Why the Sun's atmosphere is hotter than its surface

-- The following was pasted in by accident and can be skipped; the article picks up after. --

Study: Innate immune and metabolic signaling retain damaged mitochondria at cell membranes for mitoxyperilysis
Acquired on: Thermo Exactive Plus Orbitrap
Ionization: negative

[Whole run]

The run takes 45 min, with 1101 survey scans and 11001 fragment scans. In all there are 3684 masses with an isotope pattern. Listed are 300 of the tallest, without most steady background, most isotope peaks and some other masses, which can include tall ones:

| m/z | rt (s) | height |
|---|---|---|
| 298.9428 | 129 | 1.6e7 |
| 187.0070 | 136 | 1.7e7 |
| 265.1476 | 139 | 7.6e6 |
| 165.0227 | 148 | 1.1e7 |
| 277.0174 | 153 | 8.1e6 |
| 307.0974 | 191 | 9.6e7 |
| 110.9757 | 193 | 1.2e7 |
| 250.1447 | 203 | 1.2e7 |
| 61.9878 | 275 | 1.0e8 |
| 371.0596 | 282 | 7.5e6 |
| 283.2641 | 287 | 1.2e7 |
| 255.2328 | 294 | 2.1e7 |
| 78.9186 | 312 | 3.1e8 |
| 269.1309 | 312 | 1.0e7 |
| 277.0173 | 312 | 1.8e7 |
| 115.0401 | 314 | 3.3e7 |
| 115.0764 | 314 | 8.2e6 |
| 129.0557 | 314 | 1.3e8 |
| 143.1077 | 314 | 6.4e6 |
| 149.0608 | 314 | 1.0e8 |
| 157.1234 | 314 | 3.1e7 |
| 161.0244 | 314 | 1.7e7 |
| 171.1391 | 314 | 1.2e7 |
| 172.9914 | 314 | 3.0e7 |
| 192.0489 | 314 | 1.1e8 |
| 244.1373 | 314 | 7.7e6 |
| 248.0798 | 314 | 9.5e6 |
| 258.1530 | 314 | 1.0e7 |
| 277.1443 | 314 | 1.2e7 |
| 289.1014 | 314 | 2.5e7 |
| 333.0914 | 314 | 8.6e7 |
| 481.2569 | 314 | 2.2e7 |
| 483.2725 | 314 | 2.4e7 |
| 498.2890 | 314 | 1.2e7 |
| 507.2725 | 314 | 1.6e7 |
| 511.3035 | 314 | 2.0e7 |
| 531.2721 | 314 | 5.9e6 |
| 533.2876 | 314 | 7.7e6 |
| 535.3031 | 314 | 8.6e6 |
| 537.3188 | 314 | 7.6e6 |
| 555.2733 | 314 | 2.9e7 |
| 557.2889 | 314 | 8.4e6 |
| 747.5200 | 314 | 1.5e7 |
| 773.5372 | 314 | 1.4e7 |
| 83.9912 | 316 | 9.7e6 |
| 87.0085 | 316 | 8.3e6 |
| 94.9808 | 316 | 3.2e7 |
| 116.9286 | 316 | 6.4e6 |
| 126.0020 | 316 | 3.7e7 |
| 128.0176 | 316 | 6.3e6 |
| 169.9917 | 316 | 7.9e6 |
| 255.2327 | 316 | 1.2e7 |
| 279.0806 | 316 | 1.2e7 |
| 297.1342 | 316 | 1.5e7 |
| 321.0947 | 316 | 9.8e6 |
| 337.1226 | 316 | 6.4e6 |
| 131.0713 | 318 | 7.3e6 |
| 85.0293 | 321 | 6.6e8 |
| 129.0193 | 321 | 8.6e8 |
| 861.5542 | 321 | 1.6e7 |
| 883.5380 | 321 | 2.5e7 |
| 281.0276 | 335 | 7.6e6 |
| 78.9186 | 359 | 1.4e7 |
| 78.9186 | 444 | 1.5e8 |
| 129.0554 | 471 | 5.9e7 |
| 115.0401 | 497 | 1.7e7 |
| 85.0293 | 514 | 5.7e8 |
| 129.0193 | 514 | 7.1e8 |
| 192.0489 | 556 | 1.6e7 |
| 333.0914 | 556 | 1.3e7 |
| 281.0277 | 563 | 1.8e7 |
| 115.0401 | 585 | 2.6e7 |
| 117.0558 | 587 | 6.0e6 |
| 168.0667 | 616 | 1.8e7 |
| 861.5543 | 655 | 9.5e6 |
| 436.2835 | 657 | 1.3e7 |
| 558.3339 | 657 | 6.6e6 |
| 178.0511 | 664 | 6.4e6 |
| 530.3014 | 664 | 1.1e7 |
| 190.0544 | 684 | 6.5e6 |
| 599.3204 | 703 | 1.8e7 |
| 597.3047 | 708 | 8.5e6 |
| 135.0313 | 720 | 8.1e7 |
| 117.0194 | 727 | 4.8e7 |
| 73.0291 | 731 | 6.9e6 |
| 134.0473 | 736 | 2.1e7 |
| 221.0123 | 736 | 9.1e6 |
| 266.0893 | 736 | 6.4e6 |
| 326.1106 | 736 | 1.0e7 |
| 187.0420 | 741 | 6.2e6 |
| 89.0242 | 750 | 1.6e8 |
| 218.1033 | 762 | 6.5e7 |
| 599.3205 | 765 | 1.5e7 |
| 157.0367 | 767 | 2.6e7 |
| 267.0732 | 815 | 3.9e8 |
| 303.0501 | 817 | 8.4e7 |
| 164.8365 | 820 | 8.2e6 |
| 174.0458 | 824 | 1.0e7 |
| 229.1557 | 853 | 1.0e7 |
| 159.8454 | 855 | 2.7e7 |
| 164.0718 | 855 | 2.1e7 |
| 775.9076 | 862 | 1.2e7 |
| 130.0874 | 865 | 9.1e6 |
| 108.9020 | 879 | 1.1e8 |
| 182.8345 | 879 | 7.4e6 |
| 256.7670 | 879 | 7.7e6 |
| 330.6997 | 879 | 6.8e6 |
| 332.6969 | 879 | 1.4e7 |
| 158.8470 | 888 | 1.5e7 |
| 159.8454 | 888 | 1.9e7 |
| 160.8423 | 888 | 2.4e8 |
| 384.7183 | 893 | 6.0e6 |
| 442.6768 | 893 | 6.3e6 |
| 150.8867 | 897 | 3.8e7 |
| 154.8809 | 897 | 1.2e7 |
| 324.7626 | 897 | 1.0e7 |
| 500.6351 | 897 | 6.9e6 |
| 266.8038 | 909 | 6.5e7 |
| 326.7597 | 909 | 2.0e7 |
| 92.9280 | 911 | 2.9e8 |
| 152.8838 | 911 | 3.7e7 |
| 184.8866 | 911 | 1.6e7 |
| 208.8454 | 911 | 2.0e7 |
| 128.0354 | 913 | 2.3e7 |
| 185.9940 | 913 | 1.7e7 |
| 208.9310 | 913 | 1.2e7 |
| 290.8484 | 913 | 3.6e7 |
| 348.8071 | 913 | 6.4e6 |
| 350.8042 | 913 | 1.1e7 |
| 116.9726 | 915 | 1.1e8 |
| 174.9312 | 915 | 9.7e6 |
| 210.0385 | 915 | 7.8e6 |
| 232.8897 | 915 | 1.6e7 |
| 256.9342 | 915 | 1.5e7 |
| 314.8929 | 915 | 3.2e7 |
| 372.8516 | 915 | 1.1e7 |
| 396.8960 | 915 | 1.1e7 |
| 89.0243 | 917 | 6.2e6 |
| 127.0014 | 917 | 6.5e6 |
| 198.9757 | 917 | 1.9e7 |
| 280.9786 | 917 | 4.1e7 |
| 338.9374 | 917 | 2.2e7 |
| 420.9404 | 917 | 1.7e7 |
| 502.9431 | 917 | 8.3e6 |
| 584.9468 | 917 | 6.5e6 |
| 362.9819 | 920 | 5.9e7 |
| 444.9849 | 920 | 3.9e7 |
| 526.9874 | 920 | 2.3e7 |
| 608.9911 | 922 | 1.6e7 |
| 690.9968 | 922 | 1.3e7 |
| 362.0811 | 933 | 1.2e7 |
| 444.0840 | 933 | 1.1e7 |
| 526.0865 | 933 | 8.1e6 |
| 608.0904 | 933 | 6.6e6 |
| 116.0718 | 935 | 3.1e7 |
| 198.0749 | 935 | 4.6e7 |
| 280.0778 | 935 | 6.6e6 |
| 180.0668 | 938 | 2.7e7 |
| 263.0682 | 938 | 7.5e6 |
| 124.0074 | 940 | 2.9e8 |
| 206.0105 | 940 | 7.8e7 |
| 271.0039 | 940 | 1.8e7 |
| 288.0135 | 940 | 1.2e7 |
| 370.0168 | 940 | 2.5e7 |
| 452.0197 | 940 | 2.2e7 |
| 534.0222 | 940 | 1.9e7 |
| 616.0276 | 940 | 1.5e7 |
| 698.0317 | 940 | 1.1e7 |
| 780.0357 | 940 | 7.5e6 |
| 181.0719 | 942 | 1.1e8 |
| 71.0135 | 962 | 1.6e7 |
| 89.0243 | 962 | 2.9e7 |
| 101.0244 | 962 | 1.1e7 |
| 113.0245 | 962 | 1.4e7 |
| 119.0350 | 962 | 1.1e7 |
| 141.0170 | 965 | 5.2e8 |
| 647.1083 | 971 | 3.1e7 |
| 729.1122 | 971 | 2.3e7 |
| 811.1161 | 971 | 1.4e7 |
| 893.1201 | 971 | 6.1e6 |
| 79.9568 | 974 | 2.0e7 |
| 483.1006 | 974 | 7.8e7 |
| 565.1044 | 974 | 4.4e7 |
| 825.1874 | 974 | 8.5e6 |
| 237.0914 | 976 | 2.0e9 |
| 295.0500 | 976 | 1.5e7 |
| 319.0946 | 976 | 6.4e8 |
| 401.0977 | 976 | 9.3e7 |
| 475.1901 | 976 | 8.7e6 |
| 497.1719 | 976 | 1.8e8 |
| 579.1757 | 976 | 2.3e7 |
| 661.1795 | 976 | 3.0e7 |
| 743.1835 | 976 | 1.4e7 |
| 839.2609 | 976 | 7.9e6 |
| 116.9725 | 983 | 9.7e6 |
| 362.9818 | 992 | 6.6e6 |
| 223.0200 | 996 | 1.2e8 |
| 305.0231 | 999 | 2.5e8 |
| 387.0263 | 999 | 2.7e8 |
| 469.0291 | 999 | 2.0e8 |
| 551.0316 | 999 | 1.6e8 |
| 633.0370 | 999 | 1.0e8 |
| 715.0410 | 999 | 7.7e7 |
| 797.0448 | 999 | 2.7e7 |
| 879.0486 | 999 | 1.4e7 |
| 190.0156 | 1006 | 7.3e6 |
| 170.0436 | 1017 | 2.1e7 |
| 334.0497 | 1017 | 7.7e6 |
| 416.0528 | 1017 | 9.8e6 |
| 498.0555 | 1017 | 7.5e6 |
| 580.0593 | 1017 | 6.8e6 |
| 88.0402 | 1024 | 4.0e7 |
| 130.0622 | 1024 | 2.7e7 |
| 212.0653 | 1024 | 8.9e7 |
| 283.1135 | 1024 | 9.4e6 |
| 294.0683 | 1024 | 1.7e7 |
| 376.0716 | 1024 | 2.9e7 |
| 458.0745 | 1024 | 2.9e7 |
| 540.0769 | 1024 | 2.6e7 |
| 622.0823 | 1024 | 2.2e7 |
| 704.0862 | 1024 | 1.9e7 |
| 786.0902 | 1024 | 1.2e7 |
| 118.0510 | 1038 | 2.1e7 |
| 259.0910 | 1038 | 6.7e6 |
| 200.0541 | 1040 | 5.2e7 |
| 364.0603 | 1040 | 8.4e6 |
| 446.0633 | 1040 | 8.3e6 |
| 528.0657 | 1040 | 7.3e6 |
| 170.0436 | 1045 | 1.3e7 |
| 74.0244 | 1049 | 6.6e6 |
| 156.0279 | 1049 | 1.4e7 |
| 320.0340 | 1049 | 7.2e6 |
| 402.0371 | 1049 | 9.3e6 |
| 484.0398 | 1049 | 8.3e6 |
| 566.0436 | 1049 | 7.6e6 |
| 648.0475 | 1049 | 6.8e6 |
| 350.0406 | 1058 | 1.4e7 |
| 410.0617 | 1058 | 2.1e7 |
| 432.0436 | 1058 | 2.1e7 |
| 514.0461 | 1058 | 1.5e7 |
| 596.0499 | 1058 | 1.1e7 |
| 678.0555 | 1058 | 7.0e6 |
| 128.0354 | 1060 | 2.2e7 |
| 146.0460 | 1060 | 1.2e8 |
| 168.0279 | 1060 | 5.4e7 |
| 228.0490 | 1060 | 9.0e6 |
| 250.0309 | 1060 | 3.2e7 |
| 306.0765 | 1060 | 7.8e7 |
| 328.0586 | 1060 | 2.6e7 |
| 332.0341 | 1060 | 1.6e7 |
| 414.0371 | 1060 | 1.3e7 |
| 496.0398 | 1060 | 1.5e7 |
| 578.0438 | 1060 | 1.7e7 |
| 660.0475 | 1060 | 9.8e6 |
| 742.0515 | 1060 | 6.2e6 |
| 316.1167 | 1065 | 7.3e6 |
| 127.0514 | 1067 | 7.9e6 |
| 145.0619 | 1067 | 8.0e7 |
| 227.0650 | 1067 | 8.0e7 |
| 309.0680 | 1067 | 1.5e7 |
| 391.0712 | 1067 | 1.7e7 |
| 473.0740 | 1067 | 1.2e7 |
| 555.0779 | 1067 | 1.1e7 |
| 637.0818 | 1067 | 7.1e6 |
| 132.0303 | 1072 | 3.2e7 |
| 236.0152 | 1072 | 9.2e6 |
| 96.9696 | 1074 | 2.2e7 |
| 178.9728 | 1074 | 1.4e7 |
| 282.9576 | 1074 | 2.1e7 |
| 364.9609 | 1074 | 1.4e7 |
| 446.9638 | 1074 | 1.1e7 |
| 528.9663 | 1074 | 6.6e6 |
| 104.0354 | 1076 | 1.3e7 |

A layer beneath the Sun’s surface, acting as a pan of boiling water, is thought to generate a small-scale magnetic field as an energy reserve which, once it emerges from the star, heats the successive layers of the solar atmosphere via networks of mangrove-like magnetic roots and branches[1]. So what source of energy can heat the atmosphere and maintain it at such high temperatures? The scientists also discovered that a structure resembling a mangrove forest appears around the solar mesospots: tangled ‘chromospheric roots’ dive into the spaces between the granules, surrounding ‘magnetic tree trunks’ that rise up towards the corona and are associated with the larger-scale magnetic field. Thin plasma jets near the tree trunks are also produced and are associated with recently discovered spicules[3]. The researchers found that the energy fluxes of their mechanisms match those required by all studies to maintain the temperature of the plasma in the solar atmosphere, namely 4,500 W/m2 in the chromosphere and 300 W/m2 in the corona.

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